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  2. Greg - I had nothing to do with that, but I do think it's very cool too.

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  4. Hi, Matt, I am greatly interested in your project.

    One general question, it seems that Google will do a lot of optimization of whole network stack, like making your customized TCP protocol? how to inter operate with other standard TCP, will it have negative impact on those standard TCP?(one example from the public , you increase TCP Initial Congestion Window, it will inevitably affect other TCPs)


    Thanks for your post.Hope it will not touch some business/tech secret.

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  5. BTW, Can I directly give my resume to you:)Seems you are hiring manager. or at least we can discuss via email?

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  6. Webcraft - my email address is easy to find :-)

    In terms of TCP optimizations, there are many things that can be done that do not adversely affect other TCP implementations. There are many timing parameters in TCP that were set in the 1980's and have never been revisited in light of moden network architectures, for example.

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  7. Thanks, Matt. I think I know what you means. so basically you'd like to keep the TCP basic scheme, and adjust the parameters(RTO timer for instance). Dose google design its own TCP? like C-TCP by MS or CUBIC by linux?

    I've quickly browsed SPDY, great job! Since your title is about "mobile web", Will you consider mobile link's characteristic? Or just treating it as a lossy/low BW link?


    There is a lot of works going on to re-think TCP on data center network and mobile. But there seems no work to combine them together although it may be major traffic type in future. What is the general idea of Google about this?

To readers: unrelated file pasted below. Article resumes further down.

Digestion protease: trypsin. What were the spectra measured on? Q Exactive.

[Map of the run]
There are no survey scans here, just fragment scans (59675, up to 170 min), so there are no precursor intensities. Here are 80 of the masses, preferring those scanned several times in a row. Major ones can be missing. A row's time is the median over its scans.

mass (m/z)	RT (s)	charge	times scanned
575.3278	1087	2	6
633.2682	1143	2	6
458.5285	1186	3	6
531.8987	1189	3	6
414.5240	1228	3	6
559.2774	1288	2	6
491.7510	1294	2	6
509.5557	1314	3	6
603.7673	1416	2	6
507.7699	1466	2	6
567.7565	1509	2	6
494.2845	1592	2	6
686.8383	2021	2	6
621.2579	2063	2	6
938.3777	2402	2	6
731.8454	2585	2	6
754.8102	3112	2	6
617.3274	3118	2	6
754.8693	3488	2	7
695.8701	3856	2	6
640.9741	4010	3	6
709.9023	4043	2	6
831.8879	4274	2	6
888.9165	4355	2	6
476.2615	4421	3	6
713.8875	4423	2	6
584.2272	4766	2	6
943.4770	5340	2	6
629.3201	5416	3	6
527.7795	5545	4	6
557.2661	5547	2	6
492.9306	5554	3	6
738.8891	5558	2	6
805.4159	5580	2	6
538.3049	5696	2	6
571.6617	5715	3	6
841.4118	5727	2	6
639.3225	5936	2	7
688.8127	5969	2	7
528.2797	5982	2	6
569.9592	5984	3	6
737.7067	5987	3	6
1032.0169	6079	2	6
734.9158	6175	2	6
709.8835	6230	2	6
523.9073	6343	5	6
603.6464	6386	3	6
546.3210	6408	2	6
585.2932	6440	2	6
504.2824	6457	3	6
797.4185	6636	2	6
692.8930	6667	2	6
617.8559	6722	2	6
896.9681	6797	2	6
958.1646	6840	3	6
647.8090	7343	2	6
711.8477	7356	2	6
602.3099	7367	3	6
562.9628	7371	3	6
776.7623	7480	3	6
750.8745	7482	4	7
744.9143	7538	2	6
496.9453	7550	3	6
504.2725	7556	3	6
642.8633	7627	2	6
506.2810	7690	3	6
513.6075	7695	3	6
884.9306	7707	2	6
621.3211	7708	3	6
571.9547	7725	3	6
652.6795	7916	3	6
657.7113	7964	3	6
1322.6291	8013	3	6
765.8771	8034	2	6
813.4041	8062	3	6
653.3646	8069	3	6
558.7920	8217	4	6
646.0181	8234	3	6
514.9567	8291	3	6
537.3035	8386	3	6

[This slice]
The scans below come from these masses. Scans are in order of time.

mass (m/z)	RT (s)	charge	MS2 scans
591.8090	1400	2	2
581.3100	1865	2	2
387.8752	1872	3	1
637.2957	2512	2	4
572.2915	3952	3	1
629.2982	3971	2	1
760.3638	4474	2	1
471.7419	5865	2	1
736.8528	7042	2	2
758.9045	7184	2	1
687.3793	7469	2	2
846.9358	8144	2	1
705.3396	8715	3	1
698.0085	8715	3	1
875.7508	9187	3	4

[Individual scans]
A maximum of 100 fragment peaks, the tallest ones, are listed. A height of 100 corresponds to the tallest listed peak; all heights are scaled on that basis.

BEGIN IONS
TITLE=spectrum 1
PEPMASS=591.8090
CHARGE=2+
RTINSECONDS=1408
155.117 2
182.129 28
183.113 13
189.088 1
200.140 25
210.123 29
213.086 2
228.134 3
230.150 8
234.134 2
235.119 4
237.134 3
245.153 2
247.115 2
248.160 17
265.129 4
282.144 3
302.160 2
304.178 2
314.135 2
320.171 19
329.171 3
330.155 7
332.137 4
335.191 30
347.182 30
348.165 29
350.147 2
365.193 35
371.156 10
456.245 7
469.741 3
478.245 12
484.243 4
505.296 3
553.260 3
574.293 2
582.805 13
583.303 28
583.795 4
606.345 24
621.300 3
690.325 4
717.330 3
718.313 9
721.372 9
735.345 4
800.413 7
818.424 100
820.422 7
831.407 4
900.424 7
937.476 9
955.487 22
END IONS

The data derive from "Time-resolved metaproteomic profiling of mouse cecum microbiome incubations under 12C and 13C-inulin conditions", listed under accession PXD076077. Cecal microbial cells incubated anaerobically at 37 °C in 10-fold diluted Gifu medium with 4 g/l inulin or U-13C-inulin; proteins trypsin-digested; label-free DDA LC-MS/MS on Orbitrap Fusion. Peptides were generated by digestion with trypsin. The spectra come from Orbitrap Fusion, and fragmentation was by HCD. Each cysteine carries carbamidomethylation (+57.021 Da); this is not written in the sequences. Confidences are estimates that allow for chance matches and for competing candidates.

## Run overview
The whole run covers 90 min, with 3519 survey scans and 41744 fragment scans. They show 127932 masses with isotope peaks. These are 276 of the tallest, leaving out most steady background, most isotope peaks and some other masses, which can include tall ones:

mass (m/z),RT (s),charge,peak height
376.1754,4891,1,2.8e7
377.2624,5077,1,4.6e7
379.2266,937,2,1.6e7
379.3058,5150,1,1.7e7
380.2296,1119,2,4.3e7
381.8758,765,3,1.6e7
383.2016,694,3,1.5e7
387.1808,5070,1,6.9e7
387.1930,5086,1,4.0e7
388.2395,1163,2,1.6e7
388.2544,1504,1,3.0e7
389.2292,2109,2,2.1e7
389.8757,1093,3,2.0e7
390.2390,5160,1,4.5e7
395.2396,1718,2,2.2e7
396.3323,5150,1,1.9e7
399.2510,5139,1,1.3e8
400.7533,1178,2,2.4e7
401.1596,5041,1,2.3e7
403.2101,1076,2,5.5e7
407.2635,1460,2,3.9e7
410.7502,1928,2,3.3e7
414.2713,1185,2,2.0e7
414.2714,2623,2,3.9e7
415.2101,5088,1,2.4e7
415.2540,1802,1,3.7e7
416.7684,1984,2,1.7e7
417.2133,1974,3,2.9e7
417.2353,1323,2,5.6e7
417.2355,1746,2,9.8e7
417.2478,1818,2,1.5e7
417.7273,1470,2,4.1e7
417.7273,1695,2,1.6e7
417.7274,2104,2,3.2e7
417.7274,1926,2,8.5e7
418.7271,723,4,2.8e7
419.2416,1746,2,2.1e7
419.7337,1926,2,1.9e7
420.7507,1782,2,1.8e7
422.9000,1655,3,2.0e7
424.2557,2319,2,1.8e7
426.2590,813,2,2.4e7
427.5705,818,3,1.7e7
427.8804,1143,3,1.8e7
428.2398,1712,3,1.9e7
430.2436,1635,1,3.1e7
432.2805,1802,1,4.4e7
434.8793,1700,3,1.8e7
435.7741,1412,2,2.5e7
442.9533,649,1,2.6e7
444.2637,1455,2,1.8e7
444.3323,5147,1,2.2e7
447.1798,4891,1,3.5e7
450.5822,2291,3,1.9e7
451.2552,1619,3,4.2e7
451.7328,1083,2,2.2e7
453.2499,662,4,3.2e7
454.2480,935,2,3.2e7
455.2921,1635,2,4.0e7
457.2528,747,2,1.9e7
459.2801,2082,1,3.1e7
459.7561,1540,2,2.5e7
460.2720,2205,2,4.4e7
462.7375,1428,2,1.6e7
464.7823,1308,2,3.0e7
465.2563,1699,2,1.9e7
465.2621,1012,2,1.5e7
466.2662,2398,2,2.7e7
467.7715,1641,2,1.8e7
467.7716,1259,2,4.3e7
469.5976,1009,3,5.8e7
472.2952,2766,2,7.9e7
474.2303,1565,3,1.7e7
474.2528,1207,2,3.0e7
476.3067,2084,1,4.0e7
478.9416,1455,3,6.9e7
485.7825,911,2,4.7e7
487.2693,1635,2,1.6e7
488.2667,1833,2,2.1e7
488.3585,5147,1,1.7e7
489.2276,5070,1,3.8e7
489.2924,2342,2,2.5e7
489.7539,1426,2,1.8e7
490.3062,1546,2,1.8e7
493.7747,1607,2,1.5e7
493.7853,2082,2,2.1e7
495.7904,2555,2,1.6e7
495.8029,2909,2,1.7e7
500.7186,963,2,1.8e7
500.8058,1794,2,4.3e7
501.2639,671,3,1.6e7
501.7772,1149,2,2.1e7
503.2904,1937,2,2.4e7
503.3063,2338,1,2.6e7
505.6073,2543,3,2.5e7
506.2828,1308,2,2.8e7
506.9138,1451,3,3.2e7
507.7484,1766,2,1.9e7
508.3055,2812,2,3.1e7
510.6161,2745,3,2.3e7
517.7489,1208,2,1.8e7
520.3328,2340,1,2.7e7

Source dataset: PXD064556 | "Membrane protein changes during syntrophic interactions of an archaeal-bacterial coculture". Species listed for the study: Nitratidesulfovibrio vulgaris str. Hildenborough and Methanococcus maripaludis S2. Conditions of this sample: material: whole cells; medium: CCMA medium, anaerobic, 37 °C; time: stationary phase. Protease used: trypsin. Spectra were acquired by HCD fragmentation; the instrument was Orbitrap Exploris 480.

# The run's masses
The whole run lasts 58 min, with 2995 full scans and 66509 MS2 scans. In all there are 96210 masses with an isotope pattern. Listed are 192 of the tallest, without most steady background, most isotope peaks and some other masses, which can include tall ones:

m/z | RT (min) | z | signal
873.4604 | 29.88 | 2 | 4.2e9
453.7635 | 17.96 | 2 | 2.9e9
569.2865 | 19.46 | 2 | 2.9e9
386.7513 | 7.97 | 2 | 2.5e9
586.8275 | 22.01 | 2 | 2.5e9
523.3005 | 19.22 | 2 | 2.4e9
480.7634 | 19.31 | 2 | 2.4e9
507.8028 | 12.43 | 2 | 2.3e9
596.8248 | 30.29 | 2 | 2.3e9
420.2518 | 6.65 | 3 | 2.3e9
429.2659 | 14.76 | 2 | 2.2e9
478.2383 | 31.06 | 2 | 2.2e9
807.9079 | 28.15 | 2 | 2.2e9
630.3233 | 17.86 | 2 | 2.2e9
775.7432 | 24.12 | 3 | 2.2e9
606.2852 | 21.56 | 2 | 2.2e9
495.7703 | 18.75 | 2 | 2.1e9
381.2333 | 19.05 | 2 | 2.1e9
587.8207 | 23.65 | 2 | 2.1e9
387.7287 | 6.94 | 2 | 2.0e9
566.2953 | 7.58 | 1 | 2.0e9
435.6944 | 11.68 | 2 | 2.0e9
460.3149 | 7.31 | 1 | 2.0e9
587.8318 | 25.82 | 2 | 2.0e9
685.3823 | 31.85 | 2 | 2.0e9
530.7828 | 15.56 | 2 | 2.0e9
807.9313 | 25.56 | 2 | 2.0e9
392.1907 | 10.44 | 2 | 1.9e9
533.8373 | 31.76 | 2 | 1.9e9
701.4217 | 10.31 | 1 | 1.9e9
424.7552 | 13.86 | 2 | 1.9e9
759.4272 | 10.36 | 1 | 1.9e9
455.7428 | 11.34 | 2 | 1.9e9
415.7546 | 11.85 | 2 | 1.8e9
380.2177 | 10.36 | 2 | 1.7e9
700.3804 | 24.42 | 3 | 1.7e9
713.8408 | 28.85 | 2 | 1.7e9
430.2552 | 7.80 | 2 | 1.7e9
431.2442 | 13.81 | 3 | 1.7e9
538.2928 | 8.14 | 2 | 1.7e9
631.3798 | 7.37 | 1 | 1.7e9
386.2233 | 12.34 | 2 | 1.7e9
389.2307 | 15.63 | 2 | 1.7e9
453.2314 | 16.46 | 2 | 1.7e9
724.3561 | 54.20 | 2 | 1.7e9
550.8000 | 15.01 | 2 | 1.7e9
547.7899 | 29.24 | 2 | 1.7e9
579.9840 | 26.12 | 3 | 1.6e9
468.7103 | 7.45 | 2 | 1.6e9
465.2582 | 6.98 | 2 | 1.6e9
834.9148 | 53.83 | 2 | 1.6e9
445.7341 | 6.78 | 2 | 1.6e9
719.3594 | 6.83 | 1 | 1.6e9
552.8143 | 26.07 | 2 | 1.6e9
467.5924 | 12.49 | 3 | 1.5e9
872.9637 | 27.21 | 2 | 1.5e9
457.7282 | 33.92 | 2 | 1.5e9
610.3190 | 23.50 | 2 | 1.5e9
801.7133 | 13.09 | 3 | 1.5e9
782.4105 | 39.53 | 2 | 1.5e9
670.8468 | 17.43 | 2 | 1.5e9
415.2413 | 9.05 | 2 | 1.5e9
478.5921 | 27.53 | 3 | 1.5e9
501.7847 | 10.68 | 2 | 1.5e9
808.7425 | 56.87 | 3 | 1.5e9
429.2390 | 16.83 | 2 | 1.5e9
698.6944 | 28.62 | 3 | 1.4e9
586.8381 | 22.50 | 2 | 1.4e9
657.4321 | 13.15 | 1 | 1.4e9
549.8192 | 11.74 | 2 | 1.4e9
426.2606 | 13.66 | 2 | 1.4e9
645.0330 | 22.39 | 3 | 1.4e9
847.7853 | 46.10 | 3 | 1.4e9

Final question, will you still touch WSN in Google? How is Google's thinking in this field.

    thanks in advance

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  8. Webcraft -- I can't comment too much on Google's internal projects, but since Google runs Linux in its datacenters, most of what we do is building off of Linux. Of course, on the Internet-facing end, any changes to the network stack have to be compatible with generic TCP implementations since we have to talk to literally everything in the world.

    I'm not working on wireless sensor networks at Google. I am not sure whether there are active projects in that space or not.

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  9. Hi, Matt. I have 2 questions about the Android browser setting.

    1. Why is the browser cache so small? (4MB on Froyo)
    2. Why is the number of concurrent connections so small? (4 connections are allowed overall. )

    I think those 2 settings can impact web performance greatly...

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  10. Michael - I don't know why those parameters have those values, but my understanding is that future versions of Android have significantly increased them. I don't recall the values for Gingerbread or Honeycomb off the top of my head but worth taking a look....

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  11. Well, actual browser cache is not 4MB. An Android browser has two caches: disk and memory. Memory caches are limited to 32MB and this amount is open for customization anything below 32MB, so it may change from phone to phone. But disk cache is not limited to this size.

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  12. Matt, there is a pretty cool old paper on improving mobile web performance over GPRS (link: http://www.usenix.org/event/mobisys03/tech/full_papers/chakravorty/chakravorty.pdf) I've often wondered how their numbers would have changed with 4G/LTE.